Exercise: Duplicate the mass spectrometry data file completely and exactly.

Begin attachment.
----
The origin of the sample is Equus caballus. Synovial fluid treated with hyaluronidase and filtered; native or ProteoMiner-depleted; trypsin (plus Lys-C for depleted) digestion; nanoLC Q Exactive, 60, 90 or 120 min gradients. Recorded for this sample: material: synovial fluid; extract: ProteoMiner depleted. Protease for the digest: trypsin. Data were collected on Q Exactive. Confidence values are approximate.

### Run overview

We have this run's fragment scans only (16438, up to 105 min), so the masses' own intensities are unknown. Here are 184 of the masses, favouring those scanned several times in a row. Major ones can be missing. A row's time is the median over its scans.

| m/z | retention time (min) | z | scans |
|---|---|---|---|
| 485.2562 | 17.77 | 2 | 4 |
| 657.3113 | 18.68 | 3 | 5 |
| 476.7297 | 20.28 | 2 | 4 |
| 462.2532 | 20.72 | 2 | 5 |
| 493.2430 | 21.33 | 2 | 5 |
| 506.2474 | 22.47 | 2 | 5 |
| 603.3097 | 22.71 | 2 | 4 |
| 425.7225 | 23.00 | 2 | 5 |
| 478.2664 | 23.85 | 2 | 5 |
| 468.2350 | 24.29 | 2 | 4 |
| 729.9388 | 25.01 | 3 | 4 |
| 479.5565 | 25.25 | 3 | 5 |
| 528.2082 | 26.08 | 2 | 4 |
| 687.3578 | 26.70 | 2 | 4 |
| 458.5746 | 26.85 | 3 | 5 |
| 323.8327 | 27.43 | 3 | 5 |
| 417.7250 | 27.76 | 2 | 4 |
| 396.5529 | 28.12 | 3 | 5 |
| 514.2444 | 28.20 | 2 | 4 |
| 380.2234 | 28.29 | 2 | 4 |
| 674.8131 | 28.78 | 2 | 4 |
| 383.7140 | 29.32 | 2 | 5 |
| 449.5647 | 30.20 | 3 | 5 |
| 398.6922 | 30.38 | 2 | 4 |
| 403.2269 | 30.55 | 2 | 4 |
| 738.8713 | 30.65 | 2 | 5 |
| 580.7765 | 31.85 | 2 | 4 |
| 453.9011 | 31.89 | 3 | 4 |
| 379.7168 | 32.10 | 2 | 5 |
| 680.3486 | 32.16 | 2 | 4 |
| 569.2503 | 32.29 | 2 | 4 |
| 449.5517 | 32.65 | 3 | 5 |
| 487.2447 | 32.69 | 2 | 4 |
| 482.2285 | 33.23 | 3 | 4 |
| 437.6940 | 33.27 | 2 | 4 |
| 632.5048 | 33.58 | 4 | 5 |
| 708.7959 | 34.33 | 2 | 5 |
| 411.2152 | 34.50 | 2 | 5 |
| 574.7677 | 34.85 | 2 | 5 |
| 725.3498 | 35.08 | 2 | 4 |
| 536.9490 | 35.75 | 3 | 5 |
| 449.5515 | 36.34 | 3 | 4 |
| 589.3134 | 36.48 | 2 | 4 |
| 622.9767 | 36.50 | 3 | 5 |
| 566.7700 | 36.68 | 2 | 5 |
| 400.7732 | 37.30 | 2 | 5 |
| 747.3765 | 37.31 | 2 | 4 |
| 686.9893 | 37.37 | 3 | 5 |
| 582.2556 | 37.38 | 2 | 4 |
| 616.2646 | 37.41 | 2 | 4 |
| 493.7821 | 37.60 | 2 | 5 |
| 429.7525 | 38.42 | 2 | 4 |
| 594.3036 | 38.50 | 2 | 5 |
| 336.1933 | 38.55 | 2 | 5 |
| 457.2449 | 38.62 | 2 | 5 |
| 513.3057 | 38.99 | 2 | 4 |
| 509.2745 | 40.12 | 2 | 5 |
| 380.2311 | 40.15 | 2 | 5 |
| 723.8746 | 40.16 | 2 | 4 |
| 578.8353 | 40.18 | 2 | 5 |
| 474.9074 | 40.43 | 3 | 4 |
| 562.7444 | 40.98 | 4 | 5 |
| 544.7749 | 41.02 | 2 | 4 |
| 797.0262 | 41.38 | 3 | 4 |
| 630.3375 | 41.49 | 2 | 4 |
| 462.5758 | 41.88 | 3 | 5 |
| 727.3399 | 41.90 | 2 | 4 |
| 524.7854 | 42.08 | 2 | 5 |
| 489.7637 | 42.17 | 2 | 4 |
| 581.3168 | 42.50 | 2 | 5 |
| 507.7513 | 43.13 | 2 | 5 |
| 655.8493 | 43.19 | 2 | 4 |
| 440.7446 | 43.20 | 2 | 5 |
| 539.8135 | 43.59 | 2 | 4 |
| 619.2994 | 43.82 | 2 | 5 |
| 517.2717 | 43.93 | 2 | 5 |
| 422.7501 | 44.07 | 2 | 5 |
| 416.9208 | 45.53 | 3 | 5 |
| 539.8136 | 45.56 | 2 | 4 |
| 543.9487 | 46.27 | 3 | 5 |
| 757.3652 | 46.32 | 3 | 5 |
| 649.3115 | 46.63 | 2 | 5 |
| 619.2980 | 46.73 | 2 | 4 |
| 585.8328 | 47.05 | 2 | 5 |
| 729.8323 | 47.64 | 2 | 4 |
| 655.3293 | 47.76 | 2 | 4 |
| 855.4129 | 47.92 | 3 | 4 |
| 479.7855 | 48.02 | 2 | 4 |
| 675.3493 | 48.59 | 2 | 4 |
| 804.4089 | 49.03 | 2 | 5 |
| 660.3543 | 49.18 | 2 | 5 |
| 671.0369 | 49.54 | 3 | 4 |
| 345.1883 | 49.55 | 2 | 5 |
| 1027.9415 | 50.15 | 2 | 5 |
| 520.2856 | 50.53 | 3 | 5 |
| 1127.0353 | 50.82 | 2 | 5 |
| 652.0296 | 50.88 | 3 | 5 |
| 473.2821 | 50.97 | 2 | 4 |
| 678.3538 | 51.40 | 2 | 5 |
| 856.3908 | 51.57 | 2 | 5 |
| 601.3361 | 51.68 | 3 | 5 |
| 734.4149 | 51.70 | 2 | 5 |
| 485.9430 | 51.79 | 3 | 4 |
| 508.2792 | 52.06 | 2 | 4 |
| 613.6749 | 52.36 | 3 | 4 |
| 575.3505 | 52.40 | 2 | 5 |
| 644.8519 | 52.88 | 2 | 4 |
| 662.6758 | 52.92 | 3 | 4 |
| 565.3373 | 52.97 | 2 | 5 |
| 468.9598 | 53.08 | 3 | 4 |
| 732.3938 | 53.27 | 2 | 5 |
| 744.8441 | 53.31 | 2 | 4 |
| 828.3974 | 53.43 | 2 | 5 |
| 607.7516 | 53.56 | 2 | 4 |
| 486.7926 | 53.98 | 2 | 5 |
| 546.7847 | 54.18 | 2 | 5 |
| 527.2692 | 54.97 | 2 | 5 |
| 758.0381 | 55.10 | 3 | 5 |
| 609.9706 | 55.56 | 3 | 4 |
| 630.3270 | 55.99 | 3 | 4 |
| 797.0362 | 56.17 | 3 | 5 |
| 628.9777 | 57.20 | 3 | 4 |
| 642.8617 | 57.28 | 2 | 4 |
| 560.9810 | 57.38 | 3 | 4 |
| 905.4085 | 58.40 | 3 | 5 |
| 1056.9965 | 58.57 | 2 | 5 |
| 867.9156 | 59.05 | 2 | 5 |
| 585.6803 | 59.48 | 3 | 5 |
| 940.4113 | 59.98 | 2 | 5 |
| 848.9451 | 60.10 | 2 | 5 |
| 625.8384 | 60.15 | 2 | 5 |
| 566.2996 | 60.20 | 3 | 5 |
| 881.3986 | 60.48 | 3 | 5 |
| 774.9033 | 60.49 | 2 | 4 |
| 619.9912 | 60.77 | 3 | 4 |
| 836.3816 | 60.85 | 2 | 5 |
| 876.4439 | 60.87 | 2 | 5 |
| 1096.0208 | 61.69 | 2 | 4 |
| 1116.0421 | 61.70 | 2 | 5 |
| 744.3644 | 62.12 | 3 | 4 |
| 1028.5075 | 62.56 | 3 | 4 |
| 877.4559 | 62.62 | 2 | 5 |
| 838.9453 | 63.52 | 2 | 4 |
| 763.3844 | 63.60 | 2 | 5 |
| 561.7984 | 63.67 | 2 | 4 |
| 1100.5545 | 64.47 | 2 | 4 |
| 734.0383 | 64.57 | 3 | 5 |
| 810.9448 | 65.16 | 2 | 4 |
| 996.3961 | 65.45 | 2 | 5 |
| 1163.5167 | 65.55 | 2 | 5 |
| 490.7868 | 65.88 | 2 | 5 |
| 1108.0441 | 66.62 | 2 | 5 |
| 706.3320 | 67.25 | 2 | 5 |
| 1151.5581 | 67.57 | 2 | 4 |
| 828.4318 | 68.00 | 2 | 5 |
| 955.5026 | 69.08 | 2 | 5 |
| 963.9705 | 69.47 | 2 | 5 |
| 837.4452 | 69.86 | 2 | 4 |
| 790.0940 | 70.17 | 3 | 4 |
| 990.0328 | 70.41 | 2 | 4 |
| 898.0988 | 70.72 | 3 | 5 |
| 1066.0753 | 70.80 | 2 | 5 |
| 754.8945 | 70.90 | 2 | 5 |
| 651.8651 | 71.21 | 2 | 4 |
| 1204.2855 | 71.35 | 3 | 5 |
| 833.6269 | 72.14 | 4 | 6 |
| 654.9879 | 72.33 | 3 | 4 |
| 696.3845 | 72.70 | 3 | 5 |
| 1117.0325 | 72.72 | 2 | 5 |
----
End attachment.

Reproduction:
The origin of the sample is Equus caballus. Synovial fluid treated with hyaluronidase and filtered; native or ProteoMiner-depleted; trypsin (plus Lys-C for depleted) digestion; nanoLC Q Exactive, 60, 90 or 120 min gradients. Recorded for this sample: material: synovial fluid; extract: ProteoMiner depleted. Protease for the digest: trypsin. Data were collected on Q Exactive. Confidence values are approximate.

### Run overview

We have this run's fragment scans only (16438, up to 105 min), so the masses' own intensities are unknown. Here are 184 of the masses, favouring those scanned several times in a row. Major ones can be missing. A row's time is the median over its scans.

| m/z | retention time (min) | z | scans |
|---|---|---|---|
| 485.2562 | 17.77 | 2 | 4 |
| 657.3113 | 18.68 | 3 | 5 |
| 476.7297 | 20.28 | 2 | 4 |
| 462.2532 | 20.72 | 2 | 5 |
| 493.2430 | 21.33 | 2 | 5 |
| 506.2474 | 22.47 | 2 | 5 |
| 603.3097 | 22.71 | 2 | 4 |
| 425.7225 | 23.00 | 2 | 5 |
| 478.2664 | 23.85 | 2 | 5 |
| 468.2350 | 24.29 | 2 | 4 |
| 729.9388 | 25.01 | 3 | 4 |
| 479.5565 | 25.25 | 3 | 5 |
| 528.2082 | 26.08 | 2 | 4 |
| 687.3578 | 26.70 | 2 | 4 |
| 458.5746 | 26.85 | 3 | 5 |
| 323.8327 | 27.43 | 3 | 5 |
| 417.7250 | 27.76 | 2 | 4 |
| 396.5529 | 28.12 | 3 | 5 |
| 514.2444 | 28.20 | 2 | 4 |
| 380.2234 | 28.29 | 2 | 4 |
| 674.8131 | 28.78 | 2 | 4 |
| 383.7140 | 29.32 | 2 | 5 |
| 449.5647 | 30.20 | 3 | 5 |
| 398.6922 | 30.38 | 2 | 4 |
| 403.2269 | 30.55 | 2 | 4 |
| 738.8713 | 30.65 | 2 | 5 |
| 580.7765 | 31.85 | 2 | 4 |
| 453.9011 | 31.89 | 3 | 4 |
| 379.7168 | 32.10 | 2 | 5 |
| 680.3486 | 32.16 | 2 | 4 |
| 569.2503 | 32.29 | 2 | 4 |
| 449.5517 | 32.65 | 3 | 5 |
| 487.2447 | 32.69 | 2 | 4 |
| 482.2285 | 33.23 | 3 | 4 |
| 437.6940 | 33.27 | 2 | 4 |
| 632.5048 | 33.58 | 4 | 5 |
| 708.7959 | 34.33 | 2 | 5 |
| 411.2152 | 34.50 | 2 | 5 |
| 574.7677 | 34.85 | 2 | 5 |
| 725.3498 | 35.08 | 2 | 4 |
| 536.9490 | 35.75 | 3 | 5 |
| 449.5515 | 36.34 | 3 | 4 |
| 589.3134 | 36.48 | 2 | 4 |
| 622.9767 | 36.50 | 3 | 5 |
| 566.7700 | 36.68 | 2 | 5 |
| 400.7732 | 37.30 | 2 | 5 |
| 747.3765 | 37.31 | 2 | 4 |
| 686.9893 | 37.37 | 3 | 5 |
| 582.2556 | 37.38 | 2 | 4 |
| 616.2646 | 37.41 | 2 | 4 |
| 493.7821 | 37.60 | 2 | 5 |
| 429.7525 | 38.42 | 2 | 4 |
| 594.3036 | 38.50 | 2 | 5 |
| 336.1933 | 38.55 | 2 | 5 |
| 457.2449 | 38.62 | 2 | 5 |
| 513.3057 | 38.99 | 2 | 4 |
| 509.2745 | 40.12 | 2 | 5 |
| 380.2311 | 40.15 | 2 | 5 |
| 723.8746 | 40.16 | 2 | 4 |
| 578.8353 | 40.18 | 2 | 5 |
| 474.9074 | 40.43 | 3 | 4 |
| 562.7444 | 40.98 | 4 | 5 |
| 544.7749 | 41.02 | 2 | 4 |
| 797.0262 | 41.38 | 3 | 4 |
| 630.3375 | 41.49 | 2 | 4 |
| 462.5758 | 41.88 | 3 | 5 |
| 727.3399 | 41.90 | 2 | 4 |
| 524.7854 | 42.08 | 2 | 5 |
| 489.7637 | 42.17 | 2 | 4 |
| 581.3168 | 42.50 | 2 | 5 |
| 507.7513 | 43.13 | 2 | 5 |
| 655.8493 | 43.19 | 2 | 4 |
| 440.7446 | 43.20 | 2 | 5 |
| 539.8135 | 43.59 | 2 | 4 |
| 619.2994 | 43.82 | 2 | 5 |
| 517.2717 | 43.93 | 2 | 5 |
| 422.7501 | 44.07 | 2 | 5 |
| 416.9208 | 45.53 | 3 | 5 |
| 539.8136 | 45.56 | 2 | 4 |
| 543.9487 | 46.27 | 3 | 5 |
| 757.3652 | 46.32 | 3 | 5 |
| 649.3115 | 46.63 | 2 | 5 |
| 619.2980 | 46.73 | 2 | 4 |
| 585.8328 | 47.05 | 2 | 5 |
| 729.8323 | 47.64 | 2 | 4 |
| 655.3293 | 47.76 | 2 | 4 |
| 855.4129 | 47.92 | 3 | 4 |
| 479.7855 | 48.02 | 2 | 4 |
| 675.3493 | 48.59 | 2 | 4 |
| 804.4089 | 49.03 | 2 | 5 |
| 660.3543 | 49.18 | 2 | 5 |
| 671.0369 | 49.54 | 3 | 4 |
| 345.1883 | 49.55 | 2 | 5 |
| 1027.9415 | 50.15 | 2 | 5 |
| 520.2856 | 50.53 | 3 | 5 |
| 1127.0353 | 50.82 | 2 | 5 |
| 652.0296 | 50.88 | 3 | 5 |
| 473.2821 | 50.97 | 2 | 4 |
| 678.3538 | 51.40 | 2 | 5 |
| 856.3908 | 51.57 | 2 | 5 |
| 601.3361 | 51.68 | 3 | 5 |
| 734.4149 | 51.70 | 2 | 5 |
| 485.9430 | 51.79 | 3 | 4 |
| 508.2792 | 52.06 | 2 | 4 |
| 613.6749 | 52.36 | 3 | 4 |
| 575.3505 | 52.40 | 2 | 5 |
| 644.8519 | 52.88 | 2 | 4 |
| 662.6758 | 52.92 | 3 | 4 |
| 565.3373 | 52.97 | 2 | 5 |
| 468.9598 | 53.08 | 3 | 4 |
| 732.3938 | 53.27 | 2 | 5 |
| 744.8441 | 53.31 | 2 | 4 |
| 828.3974 | 53.43 | 2 | 5 |
| 607.7516 | 53.56 | 2 | 4 |
| 486.7926 | 53.98 | 2 | 5 |
| 546.7847 | 54.18 | 2 | 5 |
| 527.2692 | 54.97 | 2 | 5 |
| 758.0381 | 55.10 | 3 | 5 |
| 609.9706 | 55.56 | 3 | 4 |
| 630.3270 | 55.99 | 3 | 4 |
| 797.0362 | 56.17 | 3 | 5 |
| 628.9777 | 57.20 | 3 | 4 |
| 642.8617 | 57.28 | 2 | 4 |
| 560.9810 | 57.38 | 3 | 4 |
| 905.4085 | 58.40 | 3 | 5 |
| 1056.9965 | 58.57 | 2 | 5 |
| 867.9156 | 59.05 | 2 | 5 |
| 585.6803 | 59.48 | 3 | 5 |
| 940.4113 | 59.98 | 2 | 5 |
| 848.9451 | 60.10 | 2 | 5 |
| 625.8384 | 60.15 | 2 | 5 |
| 566.2996 | 60.20 | 3 | 5 |
| 881.3986 | 60.48 | 3 | 5 |
| 774.9033 | 60.49 | 2 | 4 |
| 619.9912 | 60.77 | 3 | 4 |
| 836.3816 | 60.85 | 2 | 5 |
| 876.4439 | 60.87 | 2 | 5 |
| 1096.0208 | 61.69 | 2 | 4 |
| 1116.0421 | 61.70 | 2 | 5 |
| 744.3644 | 62.12 | 3 | 4 |
| 1028.5075 | 62.56 | 3 | 4 |
| 877.4559 | 62.62 | 2 | 5 |
| 838.9453 | 63.52 | 2 | 4 |
| 763.3844 | 63.60 | 2 | 5 |
| 561.7984 | 63.67 | 2 | 4 |
| 1100.5545 | 64.47 | 2 | 4 |
| 734.0383 | 64.57 | 3 | 5 |
| 810.9448 | 65.16 | 2 | 4 |
| 996.3961 | 65.45 | 2 | 5 |
| 1163.5167 | 65.55 | 2 | 5 |
| 490.7868 | 65.88 | 2 | 5 |
| 1108.0441 | 66.62 | 2 | 5 |
| 706.3320 | 67.25 | 2 | 5 |
| 1151.5581 | 67.57 | 2 | 4 |
| 828.4318 | 68.00 | 2 | 5 |
| 955.5026 | 69.08 | 2 | 5 |
| 963.9705 | 69.47 | 2 | 5 |
| 837.4452 | 69.86 | 2 | 4 |
| 790.0940 | 70.17 | 3 | 4 |
| 990.0328 | 70.41 | 2 | 4 |
| 898.0988 | 70.72 | 3 | 5 |
| 1066.0753 | 70.80 | 2 | 5 |
| 754.8945 | 70.90 | 2 | 5 |
| 651.8651 | 71.21 | 2 | 4 |
| 1204.2855 | 71.35 | 3 | 5 |
| 833.6269 | 72.14 | 4 | 6 |
| 654.9879 | 72.33 | 3 | 4 |
| 696.3845 | 72.70 | 3 | 5 |
| 1117.0325 | 72.72 | 2 | 5 |